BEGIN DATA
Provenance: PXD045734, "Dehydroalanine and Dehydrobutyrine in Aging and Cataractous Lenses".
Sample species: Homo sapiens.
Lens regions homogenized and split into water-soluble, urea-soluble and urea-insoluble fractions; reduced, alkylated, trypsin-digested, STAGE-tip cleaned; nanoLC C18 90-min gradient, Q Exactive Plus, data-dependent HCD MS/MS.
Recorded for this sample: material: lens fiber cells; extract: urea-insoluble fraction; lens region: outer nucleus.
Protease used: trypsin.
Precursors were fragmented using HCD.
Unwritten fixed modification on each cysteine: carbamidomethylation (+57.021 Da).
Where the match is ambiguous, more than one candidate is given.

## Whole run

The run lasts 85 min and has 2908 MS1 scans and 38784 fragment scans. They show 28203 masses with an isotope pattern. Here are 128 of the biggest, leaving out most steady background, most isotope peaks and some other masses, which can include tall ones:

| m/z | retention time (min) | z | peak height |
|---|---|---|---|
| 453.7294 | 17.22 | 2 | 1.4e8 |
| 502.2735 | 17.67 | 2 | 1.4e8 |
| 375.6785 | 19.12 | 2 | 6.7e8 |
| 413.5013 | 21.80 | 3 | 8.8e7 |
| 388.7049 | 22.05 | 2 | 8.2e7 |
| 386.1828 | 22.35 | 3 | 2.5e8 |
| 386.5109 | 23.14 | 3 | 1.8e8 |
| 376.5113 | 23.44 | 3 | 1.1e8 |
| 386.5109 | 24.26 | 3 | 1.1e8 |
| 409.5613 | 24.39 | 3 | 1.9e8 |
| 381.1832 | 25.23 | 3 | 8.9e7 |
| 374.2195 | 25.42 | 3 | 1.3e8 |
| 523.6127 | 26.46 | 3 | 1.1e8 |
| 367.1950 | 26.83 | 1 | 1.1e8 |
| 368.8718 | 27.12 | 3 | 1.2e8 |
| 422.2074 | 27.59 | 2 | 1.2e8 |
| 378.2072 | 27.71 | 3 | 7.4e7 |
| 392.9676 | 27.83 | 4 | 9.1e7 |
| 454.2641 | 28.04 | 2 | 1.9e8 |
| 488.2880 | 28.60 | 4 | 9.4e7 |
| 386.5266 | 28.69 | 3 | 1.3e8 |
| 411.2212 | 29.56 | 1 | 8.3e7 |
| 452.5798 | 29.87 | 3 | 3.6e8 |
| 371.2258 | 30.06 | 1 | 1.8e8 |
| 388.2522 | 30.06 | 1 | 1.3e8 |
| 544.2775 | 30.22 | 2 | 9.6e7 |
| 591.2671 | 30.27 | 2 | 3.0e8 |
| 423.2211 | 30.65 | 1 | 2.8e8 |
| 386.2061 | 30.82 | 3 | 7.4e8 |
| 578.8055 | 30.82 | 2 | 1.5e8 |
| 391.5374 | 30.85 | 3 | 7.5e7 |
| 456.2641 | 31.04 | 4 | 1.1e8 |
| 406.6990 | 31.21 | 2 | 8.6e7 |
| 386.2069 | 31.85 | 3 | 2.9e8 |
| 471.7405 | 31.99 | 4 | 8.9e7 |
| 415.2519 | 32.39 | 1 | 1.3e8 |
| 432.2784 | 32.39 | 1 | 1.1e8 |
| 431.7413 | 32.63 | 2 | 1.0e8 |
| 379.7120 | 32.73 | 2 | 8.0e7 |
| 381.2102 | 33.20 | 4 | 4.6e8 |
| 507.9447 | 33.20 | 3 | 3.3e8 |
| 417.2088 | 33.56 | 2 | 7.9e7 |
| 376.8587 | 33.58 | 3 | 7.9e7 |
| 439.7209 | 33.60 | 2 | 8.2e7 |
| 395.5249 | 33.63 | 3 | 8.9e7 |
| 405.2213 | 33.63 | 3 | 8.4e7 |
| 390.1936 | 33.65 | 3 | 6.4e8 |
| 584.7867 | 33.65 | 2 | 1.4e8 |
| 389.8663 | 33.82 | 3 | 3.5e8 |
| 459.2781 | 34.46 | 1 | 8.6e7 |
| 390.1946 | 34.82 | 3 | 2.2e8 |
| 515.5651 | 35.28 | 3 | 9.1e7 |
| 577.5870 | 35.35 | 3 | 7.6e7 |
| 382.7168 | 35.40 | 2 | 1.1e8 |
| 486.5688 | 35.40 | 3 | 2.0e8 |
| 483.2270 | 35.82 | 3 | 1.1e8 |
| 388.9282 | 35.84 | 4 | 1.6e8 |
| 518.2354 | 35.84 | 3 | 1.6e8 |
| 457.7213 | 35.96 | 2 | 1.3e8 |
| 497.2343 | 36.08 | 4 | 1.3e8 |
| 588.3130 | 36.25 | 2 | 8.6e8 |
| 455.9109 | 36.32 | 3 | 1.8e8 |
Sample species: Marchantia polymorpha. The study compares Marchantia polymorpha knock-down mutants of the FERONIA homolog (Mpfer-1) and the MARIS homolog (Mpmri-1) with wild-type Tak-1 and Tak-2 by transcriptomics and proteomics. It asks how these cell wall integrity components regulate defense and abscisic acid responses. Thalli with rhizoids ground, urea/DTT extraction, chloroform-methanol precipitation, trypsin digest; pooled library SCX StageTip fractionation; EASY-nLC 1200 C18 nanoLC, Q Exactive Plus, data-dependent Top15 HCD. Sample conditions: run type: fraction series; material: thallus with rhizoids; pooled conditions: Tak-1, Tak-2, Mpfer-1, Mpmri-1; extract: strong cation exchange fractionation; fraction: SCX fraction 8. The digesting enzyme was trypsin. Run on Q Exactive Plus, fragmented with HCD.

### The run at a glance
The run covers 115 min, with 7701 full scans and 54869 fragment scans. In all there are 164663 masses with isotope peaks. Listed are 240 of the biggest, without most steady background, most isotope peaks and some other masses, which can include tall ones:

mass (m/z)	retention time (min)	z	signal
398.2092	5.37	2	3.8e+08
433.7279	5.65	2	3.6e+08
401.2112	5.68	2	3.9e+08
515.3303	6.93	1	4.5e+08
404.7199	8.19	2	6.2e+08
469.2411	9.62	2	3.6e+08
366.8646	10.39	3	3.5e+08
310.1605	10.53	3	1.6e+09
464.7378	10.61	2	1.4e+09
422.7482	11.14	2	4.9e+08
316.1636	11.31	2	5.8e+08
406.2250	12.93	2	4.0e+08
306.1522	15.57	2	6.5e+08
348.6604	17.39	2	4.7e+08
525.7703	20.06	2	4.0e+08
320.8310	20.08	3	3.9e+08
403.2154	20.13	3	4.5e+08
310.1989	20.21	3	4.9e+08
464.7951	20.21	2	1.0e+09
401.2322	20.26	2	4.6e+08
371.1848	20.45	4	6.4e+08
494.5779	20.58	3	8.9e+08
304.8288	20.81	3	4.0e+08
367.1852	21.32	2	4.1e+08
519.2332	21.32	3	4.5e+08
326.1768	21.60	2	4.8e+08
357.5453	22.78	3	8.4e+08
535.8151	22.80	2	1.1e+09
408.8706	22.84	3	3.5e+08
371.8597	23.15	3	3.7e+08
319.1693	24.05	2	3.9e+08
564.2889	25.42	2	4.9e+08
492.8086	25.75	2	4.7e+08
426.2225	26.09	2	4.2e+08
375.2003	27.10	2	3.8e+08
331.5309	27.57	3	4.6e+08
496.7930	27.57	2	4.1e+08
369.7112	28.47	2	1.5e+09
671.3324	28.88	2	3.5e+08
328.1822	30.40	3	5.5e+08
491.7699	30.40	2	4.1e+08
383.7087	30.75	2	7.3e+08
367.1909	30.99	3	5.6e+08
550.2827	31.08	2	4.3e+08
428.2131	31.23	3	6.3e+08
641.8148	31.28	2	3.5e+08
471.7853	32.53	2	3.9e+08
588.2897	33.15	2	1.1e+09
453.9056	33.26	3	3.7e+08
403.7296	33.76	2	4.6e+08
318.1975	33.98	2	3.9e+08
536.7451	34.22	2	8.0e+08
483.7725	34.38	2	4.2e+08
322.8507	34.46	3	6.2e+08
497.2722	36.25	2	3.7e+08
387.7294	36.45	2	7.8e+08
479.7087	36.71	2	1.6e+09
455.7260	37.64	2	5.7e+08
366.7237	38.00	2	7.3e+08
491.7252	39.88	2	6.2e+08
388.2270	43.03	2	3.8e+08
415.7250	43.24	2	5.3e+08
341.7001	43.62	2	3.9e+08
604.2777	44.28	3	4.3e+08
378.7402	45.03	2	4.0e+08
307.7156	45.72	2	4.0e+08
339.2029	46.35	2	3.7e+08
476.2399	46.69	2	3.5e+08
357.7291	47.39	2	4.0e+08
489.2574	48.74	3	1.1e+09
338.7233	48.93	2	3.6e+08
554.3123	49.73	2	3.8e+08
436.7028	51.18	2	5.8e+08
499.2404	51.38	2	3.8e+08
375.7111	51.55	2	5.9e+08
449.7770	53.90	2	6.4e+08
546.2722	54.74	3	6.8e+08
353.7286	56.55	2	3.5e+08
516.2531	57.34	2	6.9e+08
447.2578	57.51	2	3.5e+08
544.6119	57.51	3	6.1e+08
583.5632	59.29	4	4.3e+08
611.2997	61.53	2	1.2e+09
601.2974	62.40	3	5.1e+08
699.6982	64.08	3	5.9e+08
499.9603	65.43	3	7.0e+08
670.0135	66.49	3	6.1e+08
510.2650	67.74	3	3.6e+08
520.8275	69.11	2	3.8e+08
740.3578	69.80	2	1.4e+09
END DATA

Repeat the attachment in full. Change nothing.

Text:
Provenance: PXD045734, "Dehydroalanine and Dehydrobutyrine in Aging and Cataractous Lenses".
Sample species: Homo sapiens.
Lens regions homogenized and split into water-soluble, urea-soluble and urea-insoluble fractions; reduced, alkylated, trypsin-digested, STAGE-tip cleaned; nanoLC C18 90-min gradient, Q Exactive Plus, data-dependent HCD MS/MS.
Recorded for this sample: material: lens fiber cells; extract: urea-insoluble fraction; lens region: outer nucleus.
Protease used: trypsin.
Precursors were fragmented using HCD.
Unwritten fixed modification on each cysteine: carbamidomethylation (+57.021 Da).
Where the match is ambiguous, more than one candidate is given.

## Whole run

The run lasts 85 min and has 2908 MS1 scans and 38784 fragment scans. They show 28203 masses with an isotope pattern. Here are 128 of the biggest, leaving out most steady background, most isotope peaks and some other masses, which can include tall ones:

| m/z | retention time (min) | z | peak height |
|---|---|---|---|
| 453.7294 | 17.22 | 2 | 1.4e8 |
| 502.2735 | 17.67 | 2 | 1.4e8 |
| 375.6785 | 19.12 | 2 | 6.7e8 |
| 413.5013 | 21.80 | 3 | 8.8e7 |
| 388.7049 | 22.05 | 2 | 8.2e7 |
| 386.1828 | 22.35 | 3 | 2.5e8 |
| 386.5109 | 23.14 | 3 | 1.8e8 |
| 376.5113 | 23.44 | 3 | 1.1e8 |
| 386.5109 | 24.26 | 3 | 1.1e8 |
| 409.5613 | 24.39 | 3 | 1.9e8 |
| 381.1832 | 25.23 | 3 | 8.9e7 |
| 374.2195 | 25.42 | 3 | 1.3e8 |
| 523.6127 | 26.46 | 3 | 1.1e8 |
| 367.1950 | 26.83 | 1 | 1.1e8 |
| 368.8718 | 27.12 | 3 | 1.2e8 |
| 422.2074 | 27.59 | 2 | 1.2e8 |
| 378.2072 | 27.71 | 3 | 7.4e7 |
| 392.9676 | 27.83 | 4 | 9.1e7 |
| 454.2641 | 28.04 | 2 | 1.9e8 |
| 488.2880 | 28.60 | 4 | 9.4e7 |
| 386.5266 | 28.69 | 3 | 1.3e8 |
| 411.2212 | 29.56 | 1 | 8.3e7 |
| 452.5798 | 29.87 | 3 | 3.6e8 |
| 371.2258 | 30.06 | 1 | 1.8e8 |
| 388.2522 | 30.06 | 1 | 1.3e8 |
| 544.2775 | 30.22 | 2 | 9.6e7 |
| 591.2671 | 30.27 | 2 | 3.0e8 |
| 423.2211 | 30.65 | 1 | 2.8e8 |
| 386.2061 | 30.82 | 3 | 7.4e8 |
| 578.8055 | 30.82 | 2 | 1.5e8 |
| 391.5374 | 30.85 | 3 | 7.5e7 |
| 456.2641 | 31.04 | 4 | 1.1e8 |
| 406.6990 | 31.21 | 2 | 8.6e7 |
| 386.2069 | 31.85 | 3 | 2.9e8 |
| 471.7405 | 31.99 | 4 | 8.9e7 |
| 415.2519 | 32.39 | 1 | 1.3e8 |
| 432.2784 | 32.39 | 1 | 1.1e8 |
| 431.7413 | 32.63 | 2 | 1.0e8 |
| 379.7120 | 32.73 | 2 | 8.0e7 |
| 381.2102 | 33.20 | 4 | 4.6e8 |
| 507.9447 | 33.20 | 3 | 3.3e8 |
| 417.2088 | 33.56 | 2 | 7.9e7 |
| 376.8587 | 33.58 | 3 | 7.9e7 |
| 439.7209 | 33.60 | 2 | 8.2e7 |
| 395.5249 | 33.63 | 3 | 8.9e7 |
| 405.2213 | 33.63 | 3 | 8.4e7 |
| 390.1936 | 33.65 | 3 | 6.4e8 |
| 584.7867 | 33.65 | 2 | 1.4e8 |
| 389.8663 | 33.82 | 3 | 3.5e8 |
| 459.2781 | 34.46 | 1 | 8.6e7 |
| 390.1946 | 34.82 | 3 | 2.2e8 |
| 515.5651 | 35.28 | 3 | 9.1e7 |
| 577.5870 | 35.35 | 3 | 7.6e7 |
| 382.7168 | 35.40 | 2 | 1.1e8 |
| 486.5688 | 35.40 | 3 | 2.0e8 |
| 483.2270 | 35.82 | 3 | 1.1e8 |
| 388.9282 | 35.84 | 4 | 1.6e8 |
| 518.2354 | 35.84 | 3 | 1.6e8 |
| 457.7213 | 35.96 | 2 | 1.3e8 |
| 497.2343 | 36.08 | 4 | 1.3e8 |
| 588.3130 | 36.25 | 2 | 8.6e8 |
| 455.9109 | 36.32 | 3 | 1.8e8 |
Sample species: Marchantia polymorpha. The study compares Marchantia polymorpha knock-down mutants of the FERONIA homolog (Mpfer-1) and the MARIS homolog (Mpmri-1) with wild-type Tak-1 and Tak-2 by transcriptomics and proteomics. It asks how these cell wall integrity components regulate defense and abscisic acid responses. Thalli with rhizoids ground, urea/DTT extraction, chloroform-methanol precipitation, trypsin digest; pooled library SCX StageTip fractionation; EASY-nLC 1200 C18 nanoLC, Q Exactive Plus, data-dependent Top15 HCD. Sample conditions: run type: fraction series; material: thallus with rhizoids; pooled conditions: Tak-1, Tak-2, Mpfer-1, Mpmri-1; extract: strong cation exchange fractionation; fraction: SCX fraction 8. The digesting enzyme was trypsin. Run on Q Exactive Plus, fragmented with HCD.

### The run at a glance
The run covers 115 min, with 7701 full scans and 54869 fragment scans. In all there are 164663 masses with isotope peaks. Listed are 240 of the biggest, without most steady background, most isotope peaks and some other masses, which can include tall ones:

mass (m/z)	retention time (min)	z	signal
398.2092	5.37	2	3.8e+08
433.7279	5.65	2	3.6e+08
401.2112	5.68	2	3.9e+08
515.3303	6.93	1	4.5e+08
404.7199	8.19	2	6.2e+08
469.2411	9.62	2	3.6e+08
366.8646	10.39	3	3.5e+08
310.1605	10.53	3	1.6e+09
464.7378	10.61	2	1.4e+09
422.7482	11.14	2	4.9e+08
316.1636	11.31	2	5.8e+08
406.2250	12.93	2	4.0e+08
306.1522	15.57	2	6.5e+08
348.6604	17.39	2	4.7e+08
525.7703	20.06	2	4.0e+08
320.8310	20.08	3	3.9e+08
403.2154	20.13	3	4.5e+08
310.1989	20.21	3	4.9e+08
464.7951	20.21	2	1.0e+09
401.2322	20.26	2	4.6e+08
371.1848	20.45	4	6.4e+08
494.5779	20.58	3	8.9e+08
304.8288	20.81	3	4.0e+08
367.1852	21.32	2	4.1e+08
519.2332	21.32	3	4.5e+08
326.1768	21.60	2	4.8e+08
357.5453	22.78	3	8.4e+08
535.8151	22.80	2	1.1e+09
408.8706	22.84	3	3.5e+08
371.8597	23.15	3	3.7e+08
319.1693	24.05	2	3.9e+08
564.2889	25.42	2	4.9e+08
492.8086	25.75	2	4.7e+08
426.2225	26.09	2	4.2e+08
375.2003	27.10	2	3.8e+08
331.5309	27.57	3	4.6e+08
496.7930	27.57	2	4.1e+08
369.7112	28.47	2	1.5e+09
671.3324	28.88	2	3.5e+08
328.1822	30.40	3	5.5e+08
491.7699	30.40	2	4.1e+08
383.7087	30.75	2	7.3e+08
367.1909	30.99	3	5.6e+08
550.2827	31.08	2	4.3e+08
428.2131	31.23	3	6.3e+08
641.8148	31.28	2	3.5e+08
471.7853	32.53	2	3.9e+08
588.2897	33.15	2	1.1e+09
453.9056	33.26	3	3.7e+08
403.7296	33.76	2	4.6e+08
318.1975	33.98	2	3.9e+08
536.7451	34.22	2	8.0e+08
483.7725	34.38	2	4.2e+08
322.8507	34.46	3	6.2e+08
497.2722	36.25	2	3.7e+08
387.7294	36.45	2	7.8e+08
479.7087	36.71	2	1.6e+09
455.7260	37.64	2	5.7e+08
366.7237	38.00	2	7.3e+08
491.7252	39.88	2	6.2e+08
388.2270	43.03	2	3.8e+08
415.7250	43.24	2	5.3e+08
341.7001	43.62	2	3.9e+08
604.2777	44.28	3	4.3e+08
378.7402	45.03	2	4.0e+08
307.7156	45.72	2	4.0e+08
339.2029	46.35	2	3.7e+08
476.2399	46.69	2	3.5e+08
357.7291	47.39	2	4.0e+08
489.2574	48.74	3	1.1e+09
338.7233	48.93	2	3.6e+08
554.3123	49.73	2	3.8e+08
436.7028	51.18	2	5.8e+08
499.2404	51.38	2	3.8e+08
375.7111	51.55	2	5.9e+08
449.7770	53.90	2	6.4e+08
546.2722	54.74	3	6.8e+08
353.7286	56.55	2	3.5e+08
516.2531	57.34	2	6.9e+08
447.2578	57.51	2	3.5e+08
544.6119	57.51	3	6.1e+08
583.5632	59.29	4	4.3e+08
611.2997	61.53	2	1.2e+09
601.2974	62.40	3	5.1e+08
699.6982	64.08	3	5.9e+08
499.9603	65.43	3	7.0e+08
670.0135	66.49	3	6.1e+08
510.2650	67.74	3	3.6e+08
520.8275	69.11	2	3.8e+08
740.3578	69.80	2	1.4e+09